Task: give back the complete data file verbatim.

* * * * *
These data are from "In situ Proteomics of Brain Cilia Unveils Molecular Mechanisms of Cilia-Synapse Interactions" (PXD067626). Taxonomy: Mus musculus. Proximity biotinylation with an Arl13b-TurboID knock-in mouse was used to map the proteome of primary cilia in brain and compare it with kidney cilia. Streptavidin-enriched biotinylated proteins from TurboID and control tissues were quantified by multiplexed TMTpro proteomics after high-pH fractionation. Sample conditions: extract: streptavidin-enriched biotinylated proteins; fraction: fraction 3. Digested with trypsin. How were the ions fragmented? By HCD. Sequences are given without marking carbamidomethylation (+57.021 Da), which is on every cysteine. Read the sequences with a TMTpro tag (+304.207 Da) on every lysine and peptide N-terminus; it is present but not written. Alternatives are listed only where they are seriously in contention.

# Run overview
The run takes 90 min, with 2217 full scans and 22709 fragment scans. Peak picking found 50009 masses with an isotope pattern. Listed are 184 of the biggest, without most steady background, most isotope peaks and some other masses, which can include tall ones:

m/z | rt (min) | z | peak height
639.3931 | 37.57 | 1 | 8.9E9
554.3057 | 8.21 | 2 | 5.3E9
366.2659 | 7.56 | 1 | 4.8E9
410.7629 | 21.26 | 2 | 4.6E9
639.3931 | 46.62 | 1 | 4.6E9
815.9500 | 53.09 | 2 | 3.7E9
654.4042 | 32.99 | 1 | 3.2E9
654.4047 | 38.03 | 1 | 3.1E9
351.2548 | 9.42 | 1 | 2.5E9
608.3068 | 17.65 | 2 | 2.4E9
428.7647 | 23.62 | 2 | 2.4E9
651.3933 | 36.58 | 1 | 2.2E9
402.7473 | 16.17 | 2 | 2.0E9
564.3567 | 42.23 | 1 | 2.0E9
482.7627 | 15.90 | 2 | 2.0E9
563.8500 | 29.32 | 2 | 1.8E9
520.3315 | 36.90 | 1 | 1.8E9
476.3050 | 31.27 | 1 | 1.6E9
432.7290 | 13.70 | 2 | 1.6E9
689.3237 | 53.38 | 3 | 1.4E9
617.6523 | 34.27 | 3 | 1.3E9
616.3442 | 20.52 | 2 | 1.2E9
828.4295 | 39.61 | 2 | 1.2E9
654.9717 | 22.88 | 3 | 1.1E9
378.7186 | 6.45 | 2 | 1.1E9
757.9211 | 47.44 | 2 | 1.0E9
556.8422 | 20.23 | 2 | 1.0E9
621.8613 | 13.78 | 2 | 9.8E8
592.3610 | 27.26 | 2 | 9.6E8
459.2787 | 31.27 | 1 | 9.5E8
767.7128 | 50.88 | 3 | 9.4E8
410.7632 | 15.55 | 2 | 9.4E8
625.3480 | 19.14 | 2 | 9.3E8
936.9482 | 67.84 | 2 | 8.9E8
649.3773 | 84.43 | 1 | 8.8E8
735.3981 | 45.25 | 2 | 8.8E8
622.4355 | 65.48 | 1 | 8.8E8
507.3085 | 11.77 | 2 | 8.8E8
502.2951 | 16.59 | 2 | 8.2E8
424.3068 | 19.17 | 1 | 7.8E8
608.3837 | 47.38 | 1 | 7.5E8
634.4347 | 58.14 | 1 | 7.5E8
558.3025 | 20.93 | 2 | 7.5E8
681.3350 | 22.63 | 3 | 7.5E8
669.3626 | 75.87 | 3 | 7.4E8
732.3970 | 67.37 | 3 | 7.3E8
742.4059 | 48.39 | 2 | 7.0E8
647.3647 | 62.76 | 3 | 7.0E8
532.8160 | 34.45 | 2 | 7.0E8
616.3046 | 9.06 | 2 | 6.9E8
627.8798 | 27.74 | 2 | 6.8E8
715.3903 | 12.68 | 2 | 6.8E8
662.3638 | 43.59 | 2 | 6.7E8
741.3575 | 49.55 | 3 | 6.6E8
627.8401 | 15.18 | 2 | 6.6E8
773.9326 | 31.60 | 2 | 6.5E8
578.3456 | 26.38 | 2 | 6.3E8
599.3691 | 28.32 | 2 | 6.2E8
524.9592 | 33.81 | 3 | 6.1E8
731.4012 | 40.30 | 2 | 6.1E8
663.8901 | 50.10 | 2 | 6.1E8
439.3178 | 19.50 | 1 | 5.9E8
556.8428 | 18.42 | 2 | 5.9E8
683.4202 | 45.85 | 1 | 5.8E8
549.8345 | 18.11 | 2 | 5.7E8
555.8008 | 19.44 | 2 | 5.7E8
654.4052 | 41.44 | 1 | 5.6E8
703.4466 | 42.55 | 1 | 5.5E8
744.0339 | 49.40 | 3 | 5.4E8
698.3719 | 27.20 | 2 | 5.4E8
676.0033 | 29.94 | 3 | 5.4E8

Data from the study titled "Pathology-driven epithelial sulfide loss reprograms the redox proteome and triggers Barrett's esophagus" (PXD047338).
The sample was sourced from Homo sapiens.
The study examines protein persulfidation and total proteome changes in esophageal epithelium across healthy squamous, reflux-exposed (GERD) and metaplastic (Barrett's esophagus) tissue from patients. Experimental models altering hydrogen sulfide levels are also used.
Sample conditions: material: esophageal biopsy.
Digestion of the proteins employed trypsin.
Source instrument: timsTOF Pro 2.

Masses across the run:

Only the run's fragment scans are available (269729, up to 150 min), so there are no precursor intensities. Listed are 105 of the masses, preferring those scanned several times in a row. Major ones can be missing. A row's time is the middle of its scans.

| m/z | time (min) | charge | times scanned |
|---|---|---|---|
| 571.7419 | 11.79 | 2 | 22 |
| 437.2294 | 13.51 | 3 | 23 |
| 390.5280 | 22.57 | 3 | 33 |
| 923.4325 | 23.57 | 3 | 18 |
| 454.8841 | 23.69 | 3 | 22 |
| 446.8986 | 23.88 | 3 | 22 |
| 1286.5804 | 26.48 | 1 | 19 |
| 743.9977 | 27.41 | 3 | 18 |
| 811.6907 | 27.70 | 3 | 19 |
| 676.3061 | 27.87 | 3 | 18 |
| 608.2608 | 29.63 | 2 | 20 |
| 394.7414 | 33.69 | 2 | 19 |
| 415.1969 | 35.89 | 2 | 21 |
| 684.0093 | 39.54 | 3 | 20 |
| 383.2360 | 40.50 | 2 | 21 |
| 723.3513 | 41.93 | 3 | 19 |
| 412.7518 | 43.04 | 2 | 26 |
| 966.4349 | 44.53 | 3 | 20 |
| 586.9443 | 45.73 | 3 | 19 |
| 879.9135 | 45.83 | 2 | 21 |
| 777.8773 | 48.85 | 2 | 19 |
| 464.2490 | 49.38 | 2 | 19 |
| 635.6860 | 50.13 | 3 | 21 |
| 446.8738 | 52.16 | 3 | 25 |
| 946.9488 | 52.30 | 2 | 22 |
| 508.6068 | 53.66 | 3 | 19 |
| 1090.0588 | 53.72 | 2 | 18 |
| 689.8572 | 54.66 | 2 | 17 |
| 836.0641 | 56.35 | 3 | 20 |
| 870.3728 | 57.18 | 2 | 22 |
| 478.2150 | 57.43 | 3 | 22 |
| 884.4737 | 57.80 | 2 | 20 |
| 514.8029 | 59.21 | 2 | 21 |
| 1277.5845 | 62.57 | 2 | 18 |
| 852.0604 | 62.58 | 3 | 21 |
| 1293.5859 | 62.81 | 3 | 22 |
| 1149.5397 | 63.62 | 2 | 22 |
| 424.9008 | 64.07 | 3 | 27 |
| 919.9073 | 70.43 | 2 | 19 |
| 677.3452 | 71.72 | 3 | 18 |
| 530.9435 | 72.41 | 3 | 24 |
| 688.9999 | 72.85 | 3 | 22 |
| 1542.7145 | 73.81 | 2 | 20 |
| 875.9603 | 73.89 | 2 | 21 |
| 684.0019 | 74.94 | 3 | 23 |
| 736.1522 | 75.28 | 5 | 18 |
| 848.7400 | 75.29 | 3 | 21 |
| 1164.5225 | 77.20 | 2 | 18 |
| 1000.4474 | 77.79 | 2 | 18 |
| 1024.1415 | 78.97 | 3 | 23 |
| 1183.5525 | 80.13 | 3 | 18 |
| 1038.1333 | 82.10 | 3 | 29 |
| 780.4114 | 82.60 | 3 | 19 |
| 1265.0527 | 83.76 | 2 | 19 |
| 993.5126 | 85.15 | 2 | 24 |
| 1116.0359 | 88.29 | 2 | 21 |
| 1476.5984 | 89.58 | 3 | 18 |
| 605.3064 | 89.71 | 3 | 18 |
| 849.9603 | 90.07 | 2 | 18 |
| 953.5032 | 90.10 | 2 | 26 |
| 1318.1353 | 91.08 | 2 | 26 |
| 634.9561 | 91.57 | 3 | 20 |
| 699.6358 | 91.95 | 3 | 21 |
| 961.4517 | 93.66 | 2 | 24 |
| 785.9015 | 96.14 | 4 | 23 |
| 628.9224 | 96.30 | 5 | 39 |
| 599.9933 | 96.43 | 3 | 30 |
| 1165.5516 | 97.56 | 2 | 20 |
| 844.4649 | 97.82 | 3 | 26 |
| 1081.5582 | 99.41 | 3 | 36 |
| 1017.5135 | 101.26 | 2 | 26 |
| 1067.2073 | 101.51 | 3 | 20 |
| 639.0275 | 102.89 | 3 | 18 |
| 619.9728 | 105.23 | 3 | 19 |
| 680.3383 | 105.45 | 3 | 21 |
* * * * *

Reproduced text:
These data are from "In situ Proteomics of Brain Cilia Unveils Molecular Mechanisms of Cilia-Synapse Interactions" (PXD067626). Taxonomy: Mus musculus. Proximity biotinylation with an Arl13b-TurboID knock-in mouse was used to map the proteome of primary cilia in brain and compare it with kidney cilia. Streptavidin-enriched biotinylated proteins from TurboID and control tissues were quantified by multiplexed TMTpro proteomics after high-pH fractionation. Sample conditions: extract: streptavidin-enriched biotinylated proteins; fraction: fraction 3. Digested with trypsin. How were the ions fragmented? By HCD. Sequences are given without marking carbamidomethylation (+57.021 Da), which is on every cysteine. Read the sequences with a TMTpro tag (+304.207 Da) on every lysine and peptide N-terminus; it is present but not written. Alternatives are listed only where they are seriously in contention.

# Run overview
The run takes 90 min, with 2217 full scans and 22709 fragment scans. Peak picking found 50009 masses with an isotope pattern. Listed are 184 of the biggest, without most steady background, most isotope peaks and some other masses, which can include tall ones:

m/z | rt (min) | z | peak height
639.3931 | 37.57 | 1 | 8.9E9
554.3057 | 8.21 | 2 | 5.3E9
366.2659 | 7.56 | 1 | 4.8E9
410.7629 | 21.26 | 2 | 4.6E9
639.3931 | 46.62 | 1 | 4.6E9
815.9500 | 53.09 | 2 | 3.7E9
654.4042 | 32.99 | 1 | 3.2E9
654.4047 | 38.03 | 1 | 3.1E9
351.2548 | 9.42 | 1 | 2.5E9
608.3068 | 17.65 | 2 | 2.4E9
428.7647 | 23.62 | 2 | 2.4E9
651.3933 | 36.58 | 1 | 2.2E9
402.7473 | 16.17 | 2 | 2.0E9
564.3567 | 42.23 | 1 | 2.0E9
482.7627 | 15.90 | 2 | 2.0E9
563.8500 | 29.32 | 2 | 1.8E9
520.3315 | 36.90 | 1 | 1.8E9
476.3050 | 31.27 | 1 | 1.6E9
432.7290 | 13.70 | 2 | 1.6E9
689.3237 | 53.38 | 3 | 1.4E9
617.6523 | 34.27 | 3 | 1.3E9
616.3442 | 20.52 | 2 | 1.2E9
828.4295 | 39.61 | 2 | 1.2E9
654.9717 | 22.88 | 3 | 1.1E9
378.7186 | 6.45 | 2 | 1.1E9
757.9211 | 47.44 | 2 | 1.0E9
556.8422 | 20.23 | 2 | 1.0E9
621.8613 | 13.78 | 2 | 9.8E8
592.3610 | 27.26 | 2 | 9.6E8
459.2787 | 31.27 | 1 | 9.5E8
767.7128 | 50.88 | 3 | 9.4E8
410.7632 | 15.55 | 2 | 9.4E8
625.3480 | 19.14 | 2 | 9.3E8
936.9482 | 67.84 | 2 | 8.9E8
649.3773 | 84.43 | 1 | 8.8E8
735.3981 | 45.25 | 2 | 8.8E8
622.4355 | 65.48 | 1 | 8.8E8
507.3085 | 11.77 | 2 | 8.8E8
502.2951 | 16.59 | 2 | 8.2E8
424.3068 | 19.17 | 1 | 7.8E8
608.3837 | 47.38 | 1 | 7.5E8
634.4347 | 58.14 | 1 | 7.5E8
558.3025 | 20.93 | 2 | 7.5E8
681.3350 | 22.63 | 3 | 7.5E8
669.3626 | 75.87 | 3 | 7.4E8
732.3970 | 67.37 | 3 | 7.3E8
742.4059 | 48.39 | 2 | 7.0E8
647.3647 | 62.76 | 3 | 7.0E8
532.8160 | 34.45 | 2 | 7.0E8
616.3046 | 9.06 | 2 | 6.9E8
627.8798 | 27.74 | 2 | 6.8E8
715.3903 | 12.68 | 2 | 6.8E8
662.3638 | 43.59 | 2 | 6.7E8
741.3575 | 49.55 | 3 | 6.6E8
627.8401 | 15.18 | 2 | 6.6E8
773.9326 | 31.60 | 2 | 6.5E8
578.3456 | 26.38 | 2 | 6.3E8
599.3691 | 28.32 | 2 | 6.2E8
524.9592 | 33.81 | 3 | 6.1E8
731.4012 | 40.30 | 2 | 6.1E8
663.8901 | 50.10 | 2 | 6.1E8
439.3178 | 19.50 | 1 | 5.9E8
556.8428 | 18.42 | 2 | 5.9E8
683.4202 | 45.85 | 1 | 5.8E8
549.8345 | 18.11 | 2 | 5.7E8
555.8008 | 19.44 | 2 | 5.7E8
654.4052 | 41.44 | 1 | 5.6E8
703.4466 | 42.55 | 1 | 5.5E8
744.0339 | 49.40 | 3 | 5.4E8
698.3719 | 27.20 | 2 | 5.4E8
676.0033 | 29.94 | 3 | 5.4E8

Data from the study titled "Pathology-driven epithelial sulfide loss reprograms the redox proteome and triggers Barrett's esophagus" (PXD047338).
The sample was sourced from Homo sapiens.
The study examines protein persulfidation and total proteome changes in esophageal epithelium across healthy squamous, reflux-exposed (GERD) and metaplastic (Barrett's esophagus) tissue from patients. Experimental models altering hydrogen sulfide levels are also used.
Sample conditions: material: esophageal biopsy.
Digestion of the proteins employed trypsin.
Source instrument: timsTOF Pro 2.

Masses across the run:

Only the run's fragment scans are available (269729, up to 150 min), so there are no precursor intensities. Listed are 105 of the masses, preferring those scanned several times in a row. Major ones can be missing. A row's time is the middle of its scans.

| m/z | time (min) | charge | times scanned |
|---|---|---|---|
| 571.7419 | 11.79 | 2 | 22 |
| 437.2294 | 13.51 | 3 | 23 |
| 390.5280 | 22.57 | 3 | 33 |
| 923.4325 | 23.57 | 3 | 18 |
| 454.8841 | 23.69 | 3 | 22 |
| 446.8986 | 23.88 | 3 | 22 |
| 1286.5804 | 26.48 | 1 | 19 |
| 743.9977 | 27.41 | 3 | 18 |
| 811.6907 | 27.70 | 3 | 19 |
| 676.3061 | 27.87 | 3 | 18 |
| 608.2608 | 29.63 | 2 | 20 |
| 394.7414 | 33.69 | 2 | 19 |
| 415.1969 | 35.89 | 2 | 21 |
| 684.0093 | 39.54 | 3 | 20 |
| 383.2360 | 40.50 | 2 | 21 |
| 723.3513 | 41.93 | 3 | 19 |
| 412.7518 | 43.04 | 2 | 26 |
| 966.4349 | 44.53 | 3 | 20 |
| 586.9443 | 45.73 | 3 | 19 |
| 879.9135 | 45.83 | 2 | 21 |
| 777.8773 | 48.85 | 2 | 19 |
| 464.2490 | 49.38 | 2 | 19 |
| 635.6860 | 50.13 | 3 | 21 |
| 446.8738 | 52.16 | 3 | 25 |
| 946.9488 | 52.30 | 2 | 22 |
| 508.6068 | 53.66 | 3 | 19 |
| 1090.0588 | 53.72 | 2 | 18 |
| 689.8572 | 54.66 | 2 | 17 |
| 836.0641 | 56.35 | 3 | 20 |
| 870.3728 | 57.18 | 2 | 22 |
| 478.2150 | 57.43 | 3 | 22 |
| 884.4737 | 57.80 | 2 | 20 |
| 514.8029 | 59.21 | 2 | 21 |
| 1277.5845 | 62.57 | 2 | 18 |
| 852.0604 | 62.58 | 3 | 21 |
| 1293.5859 | 62.81 | 3 | 22 |
| 1149.5397 | 63.62 | 2 | 22 |
| 424.9008 | 64.07 | 3 | 27 |
| 919.9073 | 70.43 | 2 | 19 |
| 677.3452 | 71.72 | 3 | 18 |
| 530.9435 | 72.41 | 3 | 24 |
| 688.9999 | 72.85 | 3 | 22 |
| 1542.7145 | 73.81 | 2 | 20 |
| 875.9603 | 73.89 | 2 | 21 |
| 684.0019 | 74.94 | 3 | 23 |
| 736.1522 | 75.28 | 5 | 18 |
| 848.7400 | 75.29 | 3 | 21 |
| 1164.5225 | 77.20 | 2 | 18 |
| 1000.4474 | 77.79 | 2 | 18 |
| 1024.1415 | 78.97 | 3 | 23 |
| 1183.5525 | 80.13 | 3 | 18 |
| 1038.1333 | 82.10 | 3 | 29 |
| 780.4114 | 82.60 | 3 | 19 |
| 1265.0527 | 83.76 | 2 | 19 |
| 993.5126 | 85.15 | 2 | 24 |
| 1116.0359 | 88.29 | 2 | 21 |
| 1476.5984 | 89.58 | 3 | 18 |
| 605.3064 | 89.71 | 3 | 18 |
| 849.9603 | 90.07 | 2 | 18 |
| 953.5032 | 90.10 | 2 | 26 |
| 1318.1353 | 91.08 | 2 | 26 |
| 634.9561 | 91.57 | 3 | 20 |
| 699.6358 | 91.95 | 3 | 21 |
| 961.4517 | 93.66 | 2 | 24 |
| 785.9015 | 96.14 | 4 | 23 |
| 628.9224 | 96.30 | 5 | 39 |
| 599.9933 | 96.43 | 3 | 30 |
| 1165.5516 | 97.56 | 2 | 20 |
| 844.4649 | 97.82 | 3 | 26 |
| 1081.5582 | 99.41 | 3 | 36 |
| 1017.5135 | 101.26 | 2 | 26 |
| 1067.2073 | 101.51 | 3 | 20 |
| 639.0275 | 102.89 | 3 | 18 |
| 619.9728 | 105.23 | 3 | 19 |
| 680.3383 | 105.45 | 3 | 21 |